So Shaw settled in and began narrating the soundtrack of a generation, helping start Stevie Wonder's career, breaking the Beatles' first U.S. release and once earning a record 54 share of the South Florida audience, meaning that for one month more people were tuned to him than the rest of the market's stations combined.

And rarely does a day go by without someone reminding Shaw of a special moment they shared together.

"The first time they drove a car, there was a radio. I might have been on it," he says. "The first night they went out on a date and kissed a girl, I might have been playing the right song. Radio is a powerful, powerful vehicle. And people remember some of the silliest things.

"They turned on the radio and there I was. So I was part of that whole experience."

And there will never be another time like it. At least not in radio.

"It will never, ever happen again," Shaw says. "The ingredients, the formula that it took. All the things that had to happen at exactly the right place and exactly the right time cannot happen again.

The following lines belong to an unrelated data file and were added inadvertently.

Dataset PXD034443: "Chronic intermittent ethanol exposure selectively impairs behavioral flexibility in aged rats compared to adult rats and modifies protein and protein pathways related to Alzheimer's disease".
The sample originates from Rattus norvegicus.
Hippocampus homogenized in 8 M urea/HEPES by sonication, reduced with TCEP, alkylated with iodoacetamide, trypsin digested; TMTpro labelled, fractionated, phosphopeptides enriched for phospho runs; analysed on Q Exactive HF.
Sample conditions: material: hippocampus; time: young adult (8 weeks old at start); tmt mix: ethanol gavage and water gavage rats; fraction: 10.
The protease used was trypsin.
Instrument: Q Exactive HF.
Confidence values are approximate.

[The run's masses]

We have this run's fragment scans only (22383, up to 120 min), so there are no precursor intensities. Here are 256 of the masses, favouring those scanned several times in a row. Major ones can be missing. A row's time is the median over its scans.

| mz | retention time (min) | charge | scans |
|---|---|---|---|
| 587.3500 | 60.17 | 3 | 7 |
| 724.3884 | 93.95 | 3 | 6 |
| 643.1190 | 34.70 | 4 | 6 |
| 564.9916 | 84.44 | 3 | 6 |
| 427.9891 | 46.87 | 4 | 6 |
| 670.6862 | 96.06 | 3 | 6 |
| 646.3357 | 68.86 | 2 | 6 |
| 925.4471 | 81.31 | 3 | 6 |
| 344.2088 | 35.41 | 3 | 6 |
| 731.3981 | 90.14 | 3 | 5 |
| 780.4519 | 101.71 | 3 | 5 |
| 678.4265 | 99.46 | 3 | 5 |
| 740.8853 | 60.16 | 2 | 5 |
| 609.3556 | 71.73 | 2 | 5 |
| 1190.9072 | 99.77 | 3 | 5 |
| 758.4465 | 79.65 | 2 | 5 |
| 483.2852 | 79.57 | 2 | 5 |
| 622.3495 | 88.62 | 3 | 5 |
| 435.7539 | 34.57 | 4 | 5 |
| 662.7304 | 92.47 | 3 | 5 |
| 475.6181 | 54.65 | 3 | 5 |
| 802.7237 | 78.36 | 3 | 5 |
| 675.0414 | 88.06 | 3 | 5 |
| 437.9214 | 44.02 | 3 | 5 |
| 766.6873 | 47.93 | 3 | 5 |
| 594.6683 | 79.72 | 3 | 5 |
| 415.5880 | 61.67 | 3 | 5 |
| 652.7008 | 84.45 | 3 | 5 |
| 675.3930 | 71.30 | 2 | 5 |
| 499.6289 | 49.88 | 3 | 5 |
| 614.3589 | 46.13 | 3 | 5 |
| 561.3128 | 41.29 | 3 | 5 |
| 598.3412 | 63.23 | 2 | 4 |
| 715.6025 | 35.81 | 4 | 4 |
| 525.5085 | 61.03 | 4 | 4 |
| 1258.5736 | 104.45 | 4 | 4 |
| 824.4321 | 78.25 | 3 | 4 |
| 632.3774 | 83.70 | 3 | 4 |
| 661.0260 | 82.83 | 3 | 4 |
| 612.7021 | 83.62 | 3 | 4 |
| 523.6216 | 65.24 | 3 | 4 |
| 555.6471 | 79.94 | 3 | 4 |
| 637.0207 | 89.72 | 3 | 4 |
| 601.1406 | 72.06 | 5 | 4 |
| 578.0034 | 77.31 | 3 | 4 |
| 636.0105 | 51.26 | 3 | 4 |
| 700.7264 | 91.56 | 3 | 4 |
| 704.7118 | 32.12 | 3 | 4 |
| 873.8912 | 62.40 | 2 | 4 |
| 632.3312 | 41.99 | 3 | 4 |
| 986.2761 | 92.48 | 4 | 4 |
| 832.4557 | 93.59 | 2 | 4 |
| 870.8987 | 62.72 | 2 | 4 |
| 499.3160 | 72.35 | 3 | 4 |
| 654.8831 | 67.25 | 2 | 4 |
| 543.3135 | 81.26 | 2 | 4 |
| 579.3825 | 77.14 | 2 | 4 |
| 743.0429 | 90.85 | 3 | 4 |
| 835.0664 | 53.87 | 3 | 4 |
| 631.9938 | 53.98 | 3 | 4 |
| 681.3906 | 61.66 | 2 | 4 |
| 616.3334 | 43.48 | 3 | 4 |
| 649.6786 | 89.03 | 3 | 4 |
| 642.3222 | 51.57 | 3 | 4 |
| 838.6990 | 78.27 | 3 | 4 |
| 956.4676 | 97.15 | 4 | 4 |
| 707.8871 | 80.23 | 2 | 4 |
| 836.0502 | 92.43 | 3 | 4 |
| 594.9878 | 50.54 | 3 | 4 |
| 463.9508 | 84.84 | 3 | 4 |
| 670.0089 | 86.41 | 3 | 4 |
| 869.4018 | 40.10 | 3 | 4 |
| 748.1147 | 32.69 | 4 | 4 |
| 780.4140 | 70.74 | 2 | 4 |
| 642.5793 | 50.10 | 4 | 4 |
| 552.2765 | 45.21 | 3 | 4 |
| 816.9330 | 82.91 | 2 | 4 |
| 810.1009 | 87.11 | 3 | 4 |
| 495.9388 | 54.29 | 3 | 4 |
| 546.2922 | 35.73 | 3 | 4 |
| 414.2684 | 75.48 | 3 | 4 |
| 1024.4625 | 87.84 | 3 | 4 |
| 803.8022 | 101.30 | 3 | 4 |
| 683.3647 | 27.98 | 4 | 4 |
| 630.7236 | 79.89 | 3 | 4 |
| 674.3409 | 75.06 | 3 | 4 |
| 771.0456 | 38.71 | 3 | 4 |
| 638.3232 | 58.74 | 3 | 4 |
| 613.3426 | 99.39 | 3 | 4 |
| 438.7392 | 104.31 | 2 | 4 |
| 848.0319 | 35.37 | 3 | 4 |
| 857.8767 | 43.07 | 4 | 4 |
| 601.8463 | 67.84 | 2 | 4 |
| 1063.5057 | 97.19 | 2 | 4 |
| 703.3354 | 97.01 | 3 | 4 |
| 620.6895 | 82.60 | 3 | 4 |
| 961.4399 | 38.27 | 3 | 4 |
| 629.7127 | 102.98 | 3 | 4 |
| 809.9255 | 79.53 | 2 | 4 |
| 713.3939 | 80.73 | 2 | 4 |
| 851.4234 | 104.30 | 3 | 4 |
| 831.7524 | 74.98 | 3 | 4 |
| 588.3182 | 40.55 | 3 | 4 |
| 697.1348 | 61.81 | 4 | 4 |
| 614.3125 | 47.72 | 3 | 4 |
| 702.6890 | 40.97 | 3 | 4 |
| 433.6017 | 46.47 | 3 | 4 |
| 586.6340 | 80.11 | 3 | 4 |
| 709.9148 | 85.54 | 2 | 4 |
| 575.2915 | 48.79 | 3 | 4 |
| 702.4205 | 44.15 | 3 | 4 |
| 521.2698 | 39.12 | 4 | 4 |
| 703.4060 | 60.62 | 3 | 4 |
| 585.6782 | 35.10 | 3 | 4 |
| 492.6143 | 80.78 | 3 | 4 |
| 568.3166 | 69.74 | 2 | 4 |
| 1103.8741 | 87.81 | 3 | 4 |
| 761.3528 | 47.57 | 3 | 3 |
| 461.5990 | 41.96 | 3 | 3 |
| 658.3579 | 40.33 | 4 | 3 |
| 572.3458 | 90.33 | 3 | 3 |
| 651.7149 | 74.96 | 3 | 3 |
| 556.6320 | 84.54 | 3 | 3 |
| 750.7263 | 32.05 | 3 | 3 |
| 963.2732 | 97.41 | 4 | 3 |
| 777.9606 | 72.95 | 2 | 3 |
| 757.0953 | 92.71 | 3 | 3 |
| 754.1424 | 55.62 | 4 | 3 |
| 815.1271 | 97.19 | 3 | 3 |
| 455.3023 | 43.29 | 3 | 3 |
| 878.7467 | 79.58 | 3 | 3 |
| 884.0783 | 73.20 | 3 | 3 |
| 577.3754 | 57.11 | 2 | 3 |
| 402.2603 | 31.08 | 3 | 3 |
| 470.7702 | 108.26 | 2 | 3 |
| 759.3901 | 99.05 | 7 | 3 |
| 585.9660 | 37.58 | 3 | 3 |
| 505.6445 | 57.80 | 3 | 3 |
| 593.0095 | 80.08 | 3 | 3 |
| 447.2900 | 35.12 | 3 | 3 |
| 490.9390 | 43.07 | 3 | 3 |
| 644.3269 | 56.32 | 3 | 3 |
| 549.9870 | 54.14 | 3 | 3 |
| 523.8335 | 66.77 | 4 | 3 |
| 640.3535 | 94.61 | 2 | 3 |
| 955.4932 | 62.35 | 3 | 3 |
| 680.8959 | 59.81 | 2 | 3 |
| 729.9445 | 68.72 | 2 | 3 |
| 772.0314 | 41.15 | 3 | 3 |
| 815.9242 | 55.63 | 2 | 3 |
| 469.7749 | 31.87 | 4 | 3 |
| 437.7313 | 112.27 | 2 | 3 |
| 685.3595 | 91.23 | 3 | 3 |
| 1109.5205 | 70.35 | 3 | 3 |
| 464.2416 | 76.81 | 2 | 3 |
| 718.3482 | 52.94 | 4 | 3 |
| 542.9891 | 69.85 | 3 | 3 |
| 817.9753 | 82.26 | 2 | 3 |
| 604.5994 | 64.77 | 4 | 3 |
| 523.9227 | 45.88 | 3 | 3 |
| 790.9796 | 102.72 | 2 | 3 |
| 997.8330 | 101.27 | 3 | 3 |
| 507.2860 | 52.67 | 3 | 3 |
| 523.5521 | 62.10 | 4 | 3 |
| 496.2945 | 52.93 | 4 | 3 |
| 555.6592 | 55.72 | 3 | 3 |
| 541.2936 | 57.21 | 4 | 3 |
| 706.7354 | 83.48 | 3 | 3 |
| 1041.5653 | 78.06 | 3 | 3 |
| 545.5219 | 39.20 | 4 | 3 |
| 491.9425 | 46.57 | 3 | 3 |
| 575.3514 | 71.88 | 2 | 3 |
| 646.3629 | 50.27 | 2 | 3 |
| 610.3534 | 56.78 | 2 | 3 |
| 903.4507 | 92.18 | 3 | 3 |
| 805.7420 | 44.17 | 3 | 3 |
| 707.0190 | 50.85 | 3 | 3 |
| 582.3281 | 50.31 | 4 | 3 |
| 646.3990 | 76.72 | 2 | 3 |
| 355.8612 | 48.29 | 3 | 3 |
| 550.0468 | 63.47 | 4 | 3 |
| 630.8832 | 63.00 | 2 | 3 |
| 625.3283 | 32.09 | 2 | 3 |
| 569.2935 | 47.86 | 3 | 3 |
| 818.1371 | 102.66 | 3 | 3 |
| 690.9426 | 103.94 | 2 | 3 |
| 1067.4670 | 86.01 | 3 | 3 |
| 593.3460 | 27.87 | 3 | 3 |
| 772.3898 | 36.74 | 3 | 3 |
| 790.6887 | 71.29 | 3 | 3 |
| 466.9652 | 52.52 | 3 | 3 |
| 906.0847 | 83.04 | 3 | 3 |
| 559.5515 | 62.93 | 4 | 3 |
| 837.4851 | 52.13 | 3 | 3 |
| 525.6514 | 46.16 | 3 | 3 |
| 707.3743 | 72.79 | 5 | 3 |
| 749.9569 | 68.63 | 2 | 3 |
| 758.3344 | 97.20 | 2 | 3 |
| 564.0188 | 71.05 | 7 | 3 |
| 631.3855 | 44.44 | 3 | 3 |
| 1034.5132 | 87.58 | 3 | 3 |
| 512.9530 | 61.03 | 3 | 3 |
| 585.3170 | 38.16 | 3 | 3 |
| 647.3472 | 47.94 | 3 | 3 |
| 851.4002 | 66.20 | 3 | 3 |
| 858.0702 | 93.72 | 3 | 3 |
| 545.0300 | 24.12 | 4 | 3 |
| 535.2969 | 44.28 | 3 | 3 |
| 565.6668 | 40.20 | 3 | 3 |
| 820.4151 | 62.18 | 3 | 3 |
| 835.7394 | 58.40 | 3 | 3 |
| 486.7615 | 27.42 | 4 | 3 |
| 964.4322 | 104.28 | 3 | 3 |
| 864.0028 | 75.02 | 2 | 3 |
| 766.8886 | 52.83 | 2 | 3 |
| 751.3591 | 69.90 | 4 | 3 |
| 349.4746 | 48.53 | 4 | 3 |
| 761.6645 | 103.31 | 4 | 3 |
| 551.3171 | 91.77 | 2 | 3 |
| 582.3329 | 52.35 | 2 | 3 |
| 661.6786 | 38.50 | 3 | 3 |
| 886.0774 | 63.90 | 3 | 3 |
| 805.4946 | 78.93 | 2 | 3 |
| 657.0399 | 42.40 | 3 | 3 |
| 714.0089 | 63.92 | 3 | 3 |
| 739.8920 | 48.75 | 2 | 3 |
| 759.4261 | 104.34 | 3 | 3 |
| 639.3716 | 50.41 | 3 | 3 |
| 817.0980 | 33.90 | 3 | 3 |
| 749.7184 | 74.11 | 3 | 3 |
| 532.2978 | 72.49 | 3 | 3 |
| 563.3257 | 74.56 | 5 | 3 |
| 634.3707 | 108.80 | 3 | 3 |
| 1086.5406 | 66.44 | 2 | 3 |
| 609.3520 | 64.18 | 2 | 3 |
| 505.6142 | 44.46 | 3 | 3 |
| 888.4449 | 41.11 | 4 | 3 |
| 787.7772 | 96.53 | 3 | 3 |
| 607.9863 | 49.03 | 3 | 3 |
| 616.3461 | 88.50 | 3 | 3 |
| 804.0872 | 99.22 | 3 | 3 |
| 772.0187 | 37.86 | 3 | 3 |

"They talk about the golden age of radio as the '40s. I don't think so. I think it was the '60s. It was a great time to be doing what I was doing."

As for how long he'll continue to do it, however, Shaw is uncertain.

"I cannot imagine that he is getting up at 4 o'clock in the morning and showing up every single morning," says Davis, herself a veteran of 20 years in radio. "He's never called in sick. Every morning I drive in, his car is already there.

"He has often said that this is what he does and he doesn't know how to do anything else. He can't imagine not doing it."

Yet there are few milestones left to achieve, and even though he's healthy, he'll be 68 in October and concedes the early-morning wake-up calls are getting increasingly tougher to answer.